The name of “Produce X 101,” the most recent installment in Mnet’s TV talent show franchise pitting K-pop trainees against each other, is likely to go down in infamy, as fans are suing the program’s producers for allegedly fixing the competition.
Local law firm Mast Law & Consulting said Thursday it has filed a class-action suit on behalf of 260 “citizen producers” -- the label the show gives fans voting for their favorite contestants on the show -- accusing Mnet of fraud and obstruction of business.
It has also accused the talent agencies of the winners in the competition of being accessories to crime.
The class-action suit is the most recent in the ongoing scandal in which “Produce X 101” allegedly rigged the number of votes via text messages each contestant received in the program. On Wednesday, police raided the office of CJ ENM and the company that manages the data related to the text votes submitted for the program. Mnet is a subsidiary of CJ ENM.
“Produce X 101” (SKT)
“Produce X 101,” which aired from May 3 to July 19 on Mnet, was a program where K-pop trainees from various talent agencies across the country were competing for a spot on new boy band X1, slated to debut immediately after the show. Fans of the program were to vote to determine who would emerge as winners and form the group.
But a controversy emerged when fans of the show noticed a repeating pattern in the number of votes each contestants received. While the top contestant got 29,978 more votes that the runner-up, the exact same disparity was present between Nos. 3 and 4, Nos. 6 and 7, Nos. 7 and 8 and Nos. 10 and 11.
It was also determined by fans who raised suspicions that 19 of the top 20 finishers’ vote totals could be divided by the same constant variable of 7,494.442, rounded to the nearest whole number.
Mnet charged 100 won (8 cents) for viewers to vote.
This is not the first time the “Produce 101” series has been embroiled in such a scandal. The same issue -- a certain number that each vote total could be divided by and the same disparity between votes -- surfaced in last year’s “Produce 48,” but the case never was never formally investigated.
This time, however, a lawmaker has commented on the issue.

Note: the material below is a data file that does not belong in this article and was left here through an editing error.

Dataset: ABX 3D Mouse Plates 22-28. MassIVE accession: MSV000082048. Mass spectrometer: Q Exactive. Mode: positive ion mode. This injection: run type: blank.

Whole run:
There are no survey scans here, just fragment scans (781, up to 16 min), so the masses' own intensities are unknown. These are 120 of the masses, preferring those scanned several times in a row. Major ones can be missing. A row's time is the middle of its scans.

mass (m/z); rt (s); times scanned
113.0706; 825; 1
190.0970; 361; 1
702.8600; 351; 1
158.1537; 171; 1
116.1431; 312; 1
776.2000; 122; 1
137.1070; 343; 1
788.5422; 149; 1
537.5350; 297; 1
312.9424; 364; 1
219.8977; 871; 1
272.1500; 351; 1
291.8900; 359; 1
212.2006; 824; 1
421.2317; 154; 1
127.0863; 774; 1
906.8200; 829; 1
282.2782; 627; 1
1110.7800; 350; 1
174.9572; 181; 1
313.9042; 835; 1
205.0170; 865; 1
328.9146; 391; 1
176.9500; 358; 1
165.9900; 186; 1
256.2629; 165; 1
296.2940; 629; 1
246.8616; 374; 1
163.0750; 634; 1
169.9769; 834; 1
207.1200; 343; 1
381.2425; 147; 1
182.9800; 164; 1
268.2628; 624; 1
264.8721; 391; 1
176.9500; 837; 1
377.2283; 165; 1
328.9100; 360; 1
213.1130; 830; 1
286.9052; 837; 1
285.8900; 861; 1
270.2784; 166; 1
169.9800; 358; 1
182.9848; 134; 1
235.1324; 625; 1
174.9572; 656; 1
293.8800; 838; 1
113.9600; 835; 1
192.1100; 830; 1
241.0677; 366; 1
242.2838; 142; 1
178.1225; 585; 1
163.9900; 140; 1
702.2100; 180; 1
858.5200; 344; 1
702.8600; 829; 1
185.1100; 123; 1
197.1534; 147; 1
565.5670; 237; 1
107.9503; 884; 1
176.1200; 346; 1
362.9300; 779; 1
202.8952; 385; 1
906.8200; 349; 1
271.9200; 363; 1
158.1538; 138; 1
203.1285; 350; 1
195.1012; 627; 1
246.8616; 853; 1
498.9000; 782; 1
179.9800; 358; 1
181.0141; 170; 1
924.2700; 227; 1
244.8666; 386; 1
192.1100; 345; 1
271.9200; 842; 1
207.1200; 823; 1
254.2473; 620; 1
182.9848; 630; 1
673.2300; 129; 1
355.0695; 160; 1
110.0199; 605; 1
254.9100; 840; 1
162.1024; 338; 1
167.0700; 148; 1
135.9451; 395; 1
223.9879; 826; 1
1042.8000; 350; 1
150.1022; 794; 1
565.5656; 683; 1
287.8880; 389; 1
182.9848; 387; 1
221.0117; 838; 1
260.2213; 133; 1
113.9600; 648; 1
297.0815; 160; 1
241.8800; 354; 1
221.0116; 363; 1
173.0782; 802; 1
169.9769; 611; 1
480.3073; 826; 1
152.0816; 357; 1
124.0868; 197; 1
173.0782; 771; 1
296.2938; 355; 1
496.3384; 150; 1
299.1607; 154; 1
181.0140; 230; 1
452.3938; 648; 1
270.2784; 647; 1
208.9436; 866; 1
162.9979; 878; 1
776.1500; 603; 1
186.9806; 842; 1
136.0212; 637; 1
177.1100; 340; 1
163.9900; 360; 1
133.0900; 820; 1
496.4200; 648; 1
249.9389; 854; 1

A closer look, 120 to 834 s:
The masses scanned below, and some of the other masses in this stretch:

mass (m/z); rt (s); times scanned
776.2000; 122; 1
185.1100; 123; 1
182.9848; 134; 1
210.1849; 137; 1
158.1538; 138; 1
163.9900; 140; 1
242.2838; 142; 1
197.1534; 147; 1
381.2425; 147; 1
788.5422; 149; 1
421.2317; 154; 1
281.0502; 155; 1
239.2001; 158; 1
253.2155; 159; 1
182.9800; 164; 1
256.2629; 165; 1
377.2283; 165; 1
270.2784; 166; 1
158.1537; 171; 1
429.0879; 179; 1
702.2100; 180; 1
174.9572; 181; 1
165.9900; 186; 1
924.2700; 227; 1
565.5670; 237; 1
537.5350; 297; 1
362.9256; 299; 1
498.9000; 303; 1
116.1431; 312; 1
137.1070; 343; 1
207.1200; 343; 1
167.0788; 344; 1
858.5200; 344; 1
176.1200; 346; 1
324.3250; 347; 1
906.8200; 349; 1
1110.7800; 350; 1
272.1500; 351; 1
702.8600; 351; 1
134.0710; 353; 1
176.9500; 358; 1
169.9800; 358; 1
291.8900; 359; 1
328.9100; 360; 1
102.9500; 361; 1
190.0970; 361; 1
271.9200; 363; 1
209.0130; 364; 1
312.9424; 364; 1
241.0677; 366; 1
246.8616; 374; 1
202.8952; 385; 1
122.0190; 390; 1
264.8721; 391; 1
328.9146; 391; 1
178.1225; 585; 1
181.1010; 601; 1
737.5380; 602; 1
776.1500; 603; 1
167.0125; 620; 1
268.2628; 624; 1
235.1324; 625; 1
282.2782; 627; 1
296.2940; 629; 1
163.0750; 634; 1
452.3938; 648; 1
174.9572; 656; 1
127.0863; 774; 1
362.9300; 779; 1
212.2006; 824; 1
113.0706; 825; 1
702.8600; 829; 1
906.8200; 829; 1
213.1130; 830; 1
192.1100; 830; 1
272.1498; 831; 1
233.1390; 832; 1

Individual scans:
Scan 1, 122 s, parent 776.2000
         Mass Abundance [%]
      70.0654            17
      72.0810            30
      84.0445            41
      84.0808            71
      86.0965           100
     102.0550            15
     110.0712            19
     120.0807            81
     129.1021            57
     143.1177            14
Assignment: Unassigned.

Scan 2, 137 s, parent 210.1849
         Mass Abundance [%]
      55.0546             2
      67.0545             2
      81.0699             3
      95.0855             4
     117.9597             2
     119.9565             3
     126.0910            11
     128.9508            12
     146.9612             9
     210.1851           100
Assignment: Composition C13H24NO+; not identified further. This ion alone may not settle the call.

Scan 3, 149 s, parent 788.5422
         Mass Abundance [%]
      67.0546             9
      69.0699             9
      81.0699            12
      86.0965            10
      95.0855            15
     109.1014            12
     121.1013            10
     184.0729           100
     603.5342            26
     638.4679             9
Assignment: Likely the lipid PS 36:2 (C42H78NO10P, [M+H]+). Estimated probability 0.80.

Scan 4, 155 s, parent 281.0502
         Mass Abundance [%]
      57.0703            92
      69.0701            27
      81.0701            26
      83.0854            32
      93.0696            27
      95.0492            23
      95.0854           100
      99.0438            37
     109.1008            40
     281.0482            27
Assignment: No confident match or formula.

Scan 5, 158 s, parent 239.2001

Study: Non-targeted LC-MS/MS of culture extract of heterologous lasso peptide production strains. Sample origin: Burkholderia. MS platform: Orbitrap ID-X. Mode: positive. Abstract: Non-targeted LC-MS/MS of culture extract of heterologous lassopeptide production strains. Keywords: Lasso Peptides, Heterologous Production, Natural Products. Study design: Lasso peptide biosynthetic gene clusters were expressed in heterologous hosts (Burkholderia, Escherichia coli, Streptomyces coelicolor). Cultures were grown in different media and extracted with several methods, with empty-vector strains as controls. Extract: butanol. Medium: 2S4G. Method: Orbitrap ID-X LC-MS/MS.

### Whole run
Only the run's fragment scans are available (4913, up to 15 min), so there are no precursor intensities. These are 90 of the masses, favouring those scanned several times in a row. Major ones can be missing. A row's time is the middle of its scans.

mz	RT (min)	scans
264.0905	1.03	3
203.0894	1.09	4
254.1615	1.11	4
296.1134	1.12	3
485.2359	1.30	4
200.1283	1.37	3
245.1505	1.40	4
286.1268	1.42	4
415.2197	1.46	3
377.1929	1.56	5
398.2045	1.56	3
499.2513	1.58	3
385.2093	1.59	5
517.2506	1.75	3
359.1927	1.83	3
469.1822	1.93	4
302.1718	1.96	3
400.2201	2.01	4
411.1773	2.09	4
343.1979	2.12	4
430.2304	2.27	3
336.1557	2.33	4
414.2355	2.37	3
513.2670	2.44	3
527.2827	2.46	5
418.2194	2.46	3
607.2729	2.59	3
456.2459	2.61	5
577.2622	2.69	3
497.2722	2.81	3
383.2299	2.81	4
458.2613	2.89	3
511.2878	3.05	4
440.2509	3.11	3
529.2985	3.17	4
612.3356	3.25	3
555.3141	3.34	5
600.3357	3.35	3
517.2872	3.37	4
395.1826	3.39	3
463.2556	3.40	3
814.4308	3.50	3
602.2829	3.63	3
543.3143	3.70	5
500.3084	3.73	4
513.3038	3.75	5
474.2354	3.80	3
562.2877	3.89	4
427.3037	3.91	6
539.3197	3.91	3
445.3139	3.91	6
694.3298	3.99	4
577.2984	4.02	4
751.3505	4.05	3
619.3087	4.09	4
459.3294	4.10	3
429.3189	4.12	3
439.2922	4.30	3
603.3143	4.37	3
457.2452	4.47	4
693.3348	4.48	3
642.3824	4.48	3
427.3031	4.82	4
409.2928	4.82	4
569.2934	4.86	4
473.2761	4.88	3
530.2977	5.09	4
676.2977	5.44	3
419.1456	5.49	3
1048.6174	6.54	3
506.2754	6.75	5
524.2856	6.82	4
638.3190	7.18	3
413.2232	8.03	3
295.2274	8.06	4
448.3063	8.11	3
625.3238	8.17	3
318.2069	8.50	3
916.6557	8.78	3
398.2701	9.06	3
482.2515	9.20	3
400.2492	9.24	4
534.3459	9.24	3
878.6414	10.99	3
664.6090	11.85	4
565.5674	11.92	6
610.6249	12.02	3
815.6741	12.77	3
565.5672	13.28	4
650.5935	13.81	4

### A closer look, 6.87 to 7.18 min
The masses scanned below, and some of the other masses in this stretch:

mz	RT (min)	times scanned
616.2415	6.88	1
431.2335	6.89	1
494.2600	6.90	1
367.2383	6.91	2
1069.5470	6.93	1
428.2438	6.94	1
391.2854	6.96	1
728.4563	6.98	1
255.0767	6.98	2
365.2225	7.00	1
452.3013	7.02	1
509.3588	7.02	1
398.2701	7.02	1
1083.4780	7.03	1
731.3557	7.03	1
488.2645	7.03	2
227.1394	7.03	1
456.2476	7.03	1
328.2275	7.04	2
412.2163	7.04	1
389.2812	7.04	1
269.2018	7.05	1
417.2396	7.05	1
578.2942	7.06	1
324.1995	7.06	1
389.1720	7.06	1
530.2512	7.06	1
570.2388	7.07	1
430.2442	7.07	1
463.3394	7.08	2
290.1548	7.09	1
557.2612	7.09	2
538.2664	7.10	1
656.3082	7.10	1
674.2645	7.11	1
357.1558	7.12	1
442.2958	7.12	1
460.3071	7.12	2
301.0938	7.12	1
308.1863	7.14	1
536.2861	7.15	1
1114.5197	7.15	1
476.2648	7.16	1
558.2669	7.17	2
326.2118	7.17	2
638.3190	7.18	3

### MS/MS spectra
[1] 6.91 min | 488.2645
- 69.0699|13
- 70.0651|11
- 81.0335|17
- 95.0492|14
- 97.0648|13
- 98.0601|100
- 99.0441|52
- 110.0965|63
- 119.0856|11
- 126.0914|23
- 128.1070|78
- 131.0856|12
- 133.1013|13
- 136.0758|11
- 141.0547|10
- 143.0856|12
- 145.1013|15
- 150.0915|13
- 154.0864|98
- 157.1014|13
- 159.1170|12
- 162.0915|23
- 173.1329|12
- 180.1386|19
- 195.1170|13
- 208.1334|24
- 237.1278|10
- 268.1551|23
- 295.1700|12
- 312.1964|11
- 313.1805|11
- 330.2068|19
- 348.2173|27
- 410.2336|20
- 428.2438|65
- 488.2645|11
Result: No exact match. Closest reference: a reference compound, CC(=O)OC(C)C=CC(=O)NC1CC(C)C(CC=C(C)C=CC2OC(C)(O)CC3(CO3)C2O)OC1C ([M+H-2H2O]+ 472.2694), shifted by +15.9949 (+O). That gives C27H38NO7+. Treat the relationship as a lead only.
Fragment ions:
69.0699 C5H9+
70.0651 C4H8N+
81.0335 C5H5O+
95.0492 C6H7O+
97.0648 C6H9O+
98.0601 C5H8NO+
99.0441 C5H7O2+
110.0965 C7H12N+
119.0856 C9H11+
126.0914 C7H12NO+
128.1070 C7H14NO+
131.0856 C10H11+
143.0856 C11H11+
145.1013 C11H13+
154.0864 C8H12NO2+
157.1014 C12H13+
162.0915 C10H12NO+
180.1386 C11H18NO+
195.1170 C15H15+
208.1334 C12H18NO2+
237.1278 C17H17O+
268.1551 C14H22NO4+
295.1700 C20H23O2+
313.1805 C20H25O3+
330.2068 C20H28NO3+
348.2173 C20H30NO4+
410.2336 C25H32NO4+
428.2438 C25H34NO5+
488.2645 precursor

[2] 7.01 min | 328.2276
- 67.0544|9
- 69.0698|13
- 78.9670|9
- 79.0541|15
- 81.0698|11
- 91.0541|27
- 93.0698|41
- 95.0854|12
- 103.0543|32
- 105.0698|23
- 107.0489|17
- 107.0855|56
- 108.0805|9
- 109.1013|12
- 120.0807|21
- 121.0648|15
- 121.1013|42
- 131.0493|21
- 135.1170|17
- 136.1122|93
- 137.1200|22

Ha Tae-kyung of the conservative opposition Bareunmirae Party recently posted on his Facebook page that it is mathematically impossible for such a phenomenon to occur.
“Rigging the votes on an audition program that features teenagers, that is a clear case of employment fraud. (Mnet) has deceived and hurt the fans who submitted their votes for their idol stars,” he wrote, urging authorities to get to the bottom of this.
Mnet admitted that an error occurred while tallying results, but denied that the competition had been fixed.
In the aftermath of the scandal, some fans of the newly formed X1 issued a joint statement Tuesday calling on CJ ENM and Mnet to get to the bottom of the scandal and postpone the band’s debut until the dust settles.
“The companies’ (CJ ENM and Mnet) decision power through with the debut despite the ongoing lawsuit, animosity of the public and dangers that the aforementioned suit may bring, is a short-sighted and irresponsible decision that puts short-term profit ahead of the artists’ well-being. It is also a cruel decision that will inflict severe mental damage on the members,” the statement said.
For over a decade since the first season of “Superstar K,” also on Mnet, audition programs have enjoyed great popularity among viewers and fans here. But with the waning impact of “Superstar K” and other series that featured contestants without professional training, programs spotlighting K-pop trainees like “Produce 101” and “Idol School” begin to pop up.
But fan voting, the go-to method for Mnet’s competitions, has long sparked controversy and suspicion.
“Idol School” in 2017, which saw the birth of girl group fromis_9, faced similar suspicions concerning votes that contestant Lee Hae-in received, although the case was never formally investigated.
By Yoon Min-sik